Thorough documentation of all R&D activity is needed to deduct costs, so businesses should focus on the following:
- Identifying all business actions and projects that may qualify: Anything that falls under developing new products or processes, enhancing existing products or process, or improving upon existing prototypes and/or software will likely entitle you to the R&D credit
- Identifying the key personnel who worked on the qualifying project: Employee testimonies may be required to confirm R&D activity
- Cataloguing and double checking all expenses related to R&D activity: Ideally, manufacturers should be closely tracking theses costs throughout the year to simplify the deduction process come April
The employee retention tax credit
Another key resource that manufacturers can claim retroactively is the Employee Retention Tax Credit. The ERC was originally instated during the height of the COVID-19 pandemic to reward businesses for retaining staff, though many companies prematurely and wrongfully disqualified themselves from these benefits.
The good news is automation companies can still leverage prior tax years to receive their fair share. For example, manufacturers that continue to experience supply chain issues will still be eligible for this payroll-based incentive, allowing them to put funding behind everything from new recruitment channels to alleviate ongoing staffing issues, to upgrading their supply chain technology and management software. Other qualifying impacts include, but are not limited to:
- Full or partial shutdowns related to COVID-19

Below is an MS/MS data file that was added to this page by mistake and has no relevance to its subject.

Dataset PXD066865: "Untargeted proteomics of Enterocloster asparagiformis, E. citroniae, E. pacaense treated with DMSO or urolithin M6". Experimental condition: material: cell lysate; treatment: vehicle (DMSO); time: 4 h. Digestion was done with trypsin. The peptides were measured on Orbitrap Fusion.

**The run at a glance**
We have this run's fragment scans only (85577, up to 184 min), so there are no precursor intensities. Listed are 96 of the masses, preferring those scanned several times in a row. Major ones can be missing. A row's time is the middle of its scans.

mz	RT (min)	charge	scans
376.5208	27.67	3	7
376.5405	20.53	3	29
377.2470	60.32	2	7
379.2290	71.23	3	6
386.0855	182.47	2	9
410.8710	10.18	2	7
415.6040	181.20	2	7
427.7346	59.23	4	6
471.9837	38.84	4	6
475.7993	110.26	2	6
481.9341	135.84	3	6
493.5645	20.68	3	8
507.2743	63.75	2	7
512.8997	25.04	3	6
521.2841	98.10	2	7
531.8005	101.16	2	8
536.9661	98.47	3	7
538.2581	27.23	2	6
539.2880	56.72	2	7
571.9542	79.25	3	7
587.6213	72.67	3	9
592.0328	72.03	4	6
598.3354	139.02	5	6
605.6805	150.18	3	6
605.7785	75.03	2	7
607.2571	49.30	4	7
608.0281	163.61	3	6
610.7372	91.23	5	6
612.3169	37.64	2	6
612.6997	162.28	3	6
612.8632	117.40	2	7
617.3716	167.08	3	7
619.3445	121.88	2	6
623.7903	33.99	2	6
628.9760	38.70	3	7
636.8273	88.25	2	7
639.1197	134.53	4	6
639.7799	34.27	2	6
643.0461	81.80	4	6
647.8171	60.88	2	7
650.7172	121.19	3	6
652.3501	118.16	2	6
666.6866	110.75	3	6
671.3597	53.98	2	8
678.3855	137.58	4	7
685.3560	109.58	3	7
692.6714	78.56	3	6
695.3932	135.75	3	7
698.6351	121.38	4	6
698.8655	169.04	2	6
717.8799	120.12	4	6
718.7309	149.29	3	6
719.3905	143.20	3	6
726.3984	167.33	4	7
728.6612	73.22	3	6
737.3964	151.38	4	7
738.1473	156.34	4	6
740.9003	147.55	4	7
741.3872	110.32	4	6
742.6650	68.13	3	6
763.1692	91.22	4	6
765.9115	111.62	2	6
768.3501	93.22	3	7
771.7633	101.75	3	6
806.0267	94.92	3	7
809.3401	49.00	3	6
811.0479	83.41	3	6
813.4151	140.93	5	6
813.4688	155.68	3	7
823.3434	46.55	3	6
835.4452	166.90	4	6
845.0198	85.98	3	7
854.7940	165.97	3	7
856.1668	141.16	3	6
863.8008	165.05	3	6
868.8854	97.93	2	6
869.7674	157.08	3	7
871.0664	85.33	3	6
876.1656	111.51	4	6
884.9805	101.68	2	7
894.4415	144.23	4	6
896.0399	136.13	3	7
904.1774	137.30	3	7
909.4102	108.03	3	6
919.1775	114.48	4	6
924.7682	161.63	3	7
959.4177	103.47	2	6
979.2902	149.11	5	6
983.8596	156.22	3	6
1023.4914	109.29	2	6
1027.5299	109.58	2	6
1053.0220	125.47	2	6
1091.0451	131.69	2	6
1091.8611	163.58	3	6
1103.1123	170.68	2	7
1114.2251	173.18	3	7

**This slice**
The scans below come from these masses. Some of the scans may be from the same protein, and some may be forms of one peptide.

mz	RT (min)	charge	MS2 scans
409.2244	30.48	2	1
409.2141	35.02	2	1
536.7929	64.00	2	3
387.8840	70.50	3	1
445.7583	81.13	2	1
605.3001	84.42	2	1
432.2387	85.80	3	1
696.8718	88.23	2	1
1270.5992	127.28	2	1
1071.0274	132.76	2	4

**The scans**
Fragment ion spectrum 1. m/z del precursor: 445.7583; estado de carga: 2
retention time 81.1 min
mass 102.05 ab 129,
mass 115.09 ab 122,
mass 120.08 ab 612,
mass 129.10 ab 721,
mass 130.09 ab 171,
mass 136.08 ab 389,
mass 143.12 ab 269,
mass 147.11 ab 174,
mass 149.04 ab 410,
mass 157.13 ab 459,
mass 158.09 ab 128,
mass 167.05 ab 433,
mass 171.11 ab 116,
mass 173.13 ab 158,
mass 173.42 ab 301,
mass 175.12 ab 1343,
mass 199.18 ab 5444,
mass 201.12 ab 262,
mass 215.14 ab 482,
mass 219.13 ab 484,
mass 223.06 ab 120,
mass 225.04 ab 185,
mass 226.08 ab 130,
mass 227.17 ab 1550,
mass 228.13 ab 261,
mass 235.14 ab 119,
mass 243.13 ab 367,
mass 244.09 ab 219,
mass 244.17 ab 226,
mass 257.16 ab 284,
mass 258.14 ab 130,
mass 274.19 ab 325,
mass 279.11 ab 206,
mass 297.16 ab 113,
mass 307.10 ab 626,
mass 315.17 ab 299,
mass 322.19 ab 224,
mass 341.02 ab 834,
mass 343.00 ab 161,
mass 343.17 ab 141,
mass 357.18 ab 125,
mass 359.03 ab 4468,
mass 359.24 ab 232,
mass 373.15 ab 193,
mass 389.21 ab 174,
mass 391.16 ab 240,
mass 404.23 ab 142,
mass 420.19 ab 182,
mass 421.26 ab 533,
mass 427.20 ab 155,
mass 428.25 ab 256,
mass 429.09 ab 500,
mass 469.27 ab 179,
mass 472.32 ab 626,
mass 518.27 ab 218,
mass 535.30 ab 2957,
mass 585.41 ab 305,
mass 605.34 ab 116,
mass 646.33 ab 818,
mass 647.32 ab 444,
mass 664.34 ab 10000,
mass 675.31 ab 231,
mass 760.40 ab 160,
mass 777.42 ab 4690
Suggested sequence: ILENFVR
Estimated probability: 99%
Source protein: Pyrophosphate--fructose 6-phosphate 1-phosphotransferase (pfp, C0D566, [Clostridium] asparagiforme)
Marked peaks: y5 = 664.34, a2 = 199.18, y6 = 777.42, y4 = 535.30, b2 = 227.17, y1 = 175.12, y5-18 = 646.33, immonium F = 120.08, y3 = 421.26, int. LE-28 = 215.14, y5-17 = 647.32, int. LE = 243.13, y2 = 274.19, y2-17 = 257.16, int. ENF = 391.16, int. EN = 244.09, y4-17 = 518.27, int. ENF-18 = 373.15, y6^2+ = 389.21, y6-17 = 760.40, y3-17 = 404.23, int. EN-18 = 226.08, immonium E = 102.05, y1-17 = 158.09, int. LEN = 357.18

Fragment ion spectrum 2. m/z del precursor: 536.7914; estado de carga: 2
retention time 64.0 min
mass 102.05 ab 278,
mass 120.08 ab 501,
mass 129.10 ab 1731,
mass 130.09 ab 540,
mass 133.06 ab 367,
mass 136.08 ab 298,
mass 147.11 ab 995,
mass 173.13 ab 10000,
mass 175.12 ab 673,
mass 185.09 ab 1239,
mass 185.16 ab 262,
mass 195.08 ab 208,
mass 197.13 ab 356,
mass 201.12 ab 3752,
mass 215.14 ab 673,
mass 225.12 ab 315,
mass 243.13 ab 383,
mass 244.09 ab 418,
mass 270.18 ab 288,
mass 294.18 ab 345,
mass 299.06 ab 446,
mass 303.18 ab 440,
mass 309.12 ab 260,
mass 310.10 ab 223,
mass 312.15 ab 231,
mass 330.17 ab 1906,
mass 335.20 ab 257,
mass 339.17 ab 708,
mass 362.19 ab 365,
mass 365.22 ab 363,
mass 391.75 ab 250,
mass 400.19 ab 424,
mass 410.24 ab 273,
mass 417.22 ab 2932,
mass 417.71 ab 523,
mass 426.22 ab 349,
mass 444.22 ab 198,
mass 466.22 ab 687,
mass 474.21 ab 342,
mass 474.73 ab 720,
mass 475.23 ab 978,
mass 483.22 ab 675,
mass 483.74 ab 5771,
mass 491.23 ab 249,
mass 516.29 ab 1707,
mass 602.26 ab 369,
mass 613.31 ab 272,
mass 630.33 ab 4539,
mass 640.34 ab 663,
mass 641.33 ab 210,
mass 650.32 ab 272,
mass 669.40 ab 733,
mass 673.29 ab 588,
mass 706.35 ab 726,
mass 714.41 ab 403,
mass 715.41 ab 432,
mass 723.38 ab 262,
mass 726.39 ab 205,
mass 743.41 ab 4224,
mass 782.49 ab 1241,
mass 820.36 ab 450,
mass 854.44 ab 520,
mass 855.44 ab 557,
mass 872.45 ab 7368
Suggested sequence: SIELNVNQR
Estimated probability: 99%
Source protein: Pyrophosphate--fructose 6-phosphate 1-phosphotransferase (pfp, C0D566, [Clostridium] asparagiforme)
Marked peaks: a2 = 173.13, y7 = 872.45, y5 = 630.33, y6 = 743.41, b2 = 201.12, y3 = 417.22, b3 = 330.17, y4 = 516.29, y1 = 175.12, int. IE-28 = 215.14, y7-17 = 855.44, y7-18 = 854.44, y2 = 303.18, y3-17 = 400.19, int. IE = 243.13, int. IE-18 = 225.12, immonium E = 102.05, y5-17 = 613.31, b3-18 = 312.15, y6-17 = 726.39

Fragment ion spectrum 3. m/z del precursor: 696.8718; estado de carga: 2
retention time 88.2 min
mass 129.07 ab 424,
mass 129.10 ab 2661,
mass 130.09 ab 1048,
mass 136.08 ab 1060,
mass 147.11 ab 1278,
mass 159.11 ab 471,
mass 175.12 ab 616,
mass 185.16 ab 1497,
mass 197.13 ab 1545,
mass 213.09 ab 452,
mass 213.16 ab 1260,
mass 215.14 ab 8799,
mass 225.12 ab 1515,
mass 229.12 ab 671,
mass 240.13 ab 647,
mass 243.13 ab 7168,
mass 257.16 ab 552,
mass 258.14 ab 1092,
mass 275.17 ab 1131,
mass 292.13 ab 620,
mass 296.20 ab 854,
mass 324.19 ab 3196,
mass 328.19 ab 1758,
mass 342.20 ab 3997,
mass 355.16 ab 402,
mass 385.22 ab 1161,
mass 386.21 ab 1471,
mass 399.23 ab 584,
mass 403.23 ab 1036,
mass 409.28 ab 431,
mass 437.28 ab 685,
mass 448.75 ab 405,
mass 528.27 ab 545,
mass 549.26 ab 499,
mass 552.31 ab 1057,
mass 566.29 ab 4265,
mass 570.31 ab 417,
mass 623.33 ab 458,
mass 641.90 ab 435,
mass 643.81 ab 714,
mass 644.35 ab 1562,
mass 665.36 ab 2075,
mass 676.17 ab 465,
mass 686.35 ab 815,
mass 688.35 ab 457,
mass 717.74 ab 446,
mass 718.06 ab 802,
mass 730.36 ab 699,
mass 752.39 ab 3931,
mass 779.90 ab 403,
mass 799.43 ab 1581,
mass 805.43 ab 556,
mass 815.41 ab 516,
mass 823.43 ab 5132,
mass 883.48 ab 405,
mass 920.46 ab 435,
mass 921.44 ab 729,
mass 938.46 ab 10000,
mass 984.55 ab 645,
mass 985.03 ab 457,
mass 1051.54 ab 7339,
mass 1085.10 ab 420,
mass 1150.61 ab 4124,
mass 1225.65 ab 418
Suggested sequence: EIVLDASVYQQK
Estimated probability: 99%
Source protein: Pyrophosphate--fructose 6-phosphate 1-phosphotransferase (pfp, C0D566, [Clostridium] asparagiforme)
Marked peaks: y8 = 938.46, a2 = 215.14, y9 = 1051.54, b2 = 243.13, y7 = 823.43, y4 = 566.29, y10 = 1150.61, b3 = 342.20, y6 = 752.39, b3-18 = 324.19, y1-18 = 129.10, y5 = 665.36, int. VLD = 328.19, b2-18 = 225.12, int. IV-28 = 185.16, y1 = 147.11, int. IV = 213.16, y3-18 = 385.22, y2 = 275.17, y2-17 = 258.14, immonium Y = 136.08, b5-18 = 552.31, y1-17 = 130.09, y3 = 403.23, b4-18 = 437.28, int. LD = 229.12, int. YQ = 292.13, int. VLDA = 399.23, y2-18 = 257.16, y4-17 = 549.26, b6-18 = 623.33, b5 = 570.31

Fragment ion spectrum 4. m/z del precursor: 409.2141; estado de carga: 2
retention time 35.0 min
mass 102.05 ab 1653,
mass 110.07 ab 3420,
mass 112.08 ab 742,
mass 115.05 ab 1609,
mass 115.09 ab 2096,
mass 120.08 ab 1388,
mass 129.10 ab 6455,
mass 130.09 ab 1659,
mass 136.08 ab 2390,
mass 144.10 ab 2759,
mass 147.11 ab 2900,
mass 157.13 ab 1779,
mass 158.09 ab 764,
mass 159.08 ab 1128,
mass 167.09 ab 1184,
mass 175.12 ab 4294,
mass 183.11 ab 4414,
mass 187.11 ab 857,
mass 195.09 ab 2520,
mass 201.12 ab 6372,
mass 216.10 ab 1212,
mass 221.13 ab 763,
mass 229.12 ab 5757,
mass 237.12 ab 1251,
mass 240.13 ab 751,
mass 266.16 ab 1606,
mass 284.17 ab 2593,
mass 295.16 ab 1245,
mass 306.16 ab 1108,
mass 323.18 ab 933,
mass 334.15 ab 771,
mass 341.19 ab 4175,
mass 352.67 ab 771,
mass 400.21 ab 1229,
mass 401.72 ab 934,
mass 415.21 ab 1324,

- Interrupted operations
- Inability to access equipment or work with vendors
- Shifting hours to increase sanitation of your facility
Further, select automation businesses that may be considering layoffs amid recession fears could prevent workforce downsizing by leveraging the funds from the ERC–a win-win for companies and their employees.
Tax season doesn’t have to be a sobering reality for the automation industry. Businesses that invest time in understanding the benefits they are entitled to have the opportunity to not only stay afloat in this difficult economic climate, but to thrive and reinvest in workforce resiliency and technical implementation. Don’t wait another year and let these key resources fall by the wayside.
This article does not necessarily reflect the opinion of Bloomberg Industry Group, Inc., the publisher of Bloomberg Law and Bloomberg Tax, or its owners.
About the Author
Myron Moser is Chairman Emeritus of Hartfiel Automation in Minnesota. He joined Hartfiel Automation in 1990 and quickly rose in the ranks to the executive level in 1995. Myron is recognized as one of the top executives in the U.S. automation industry. Under his leadership, Hartfiel Automation experienced incredible growth, continued to diversify its product offerings in hydraulics, aluminum extrusions, and robotics and automation solutions. For more than 60 years, his company helped strengthen the American manufacturing industry through innovative solutions. Myron leverages his decades of experience as a top executive in the world of automation for strategic benefit of alliantgroup’s clients and CPA partners.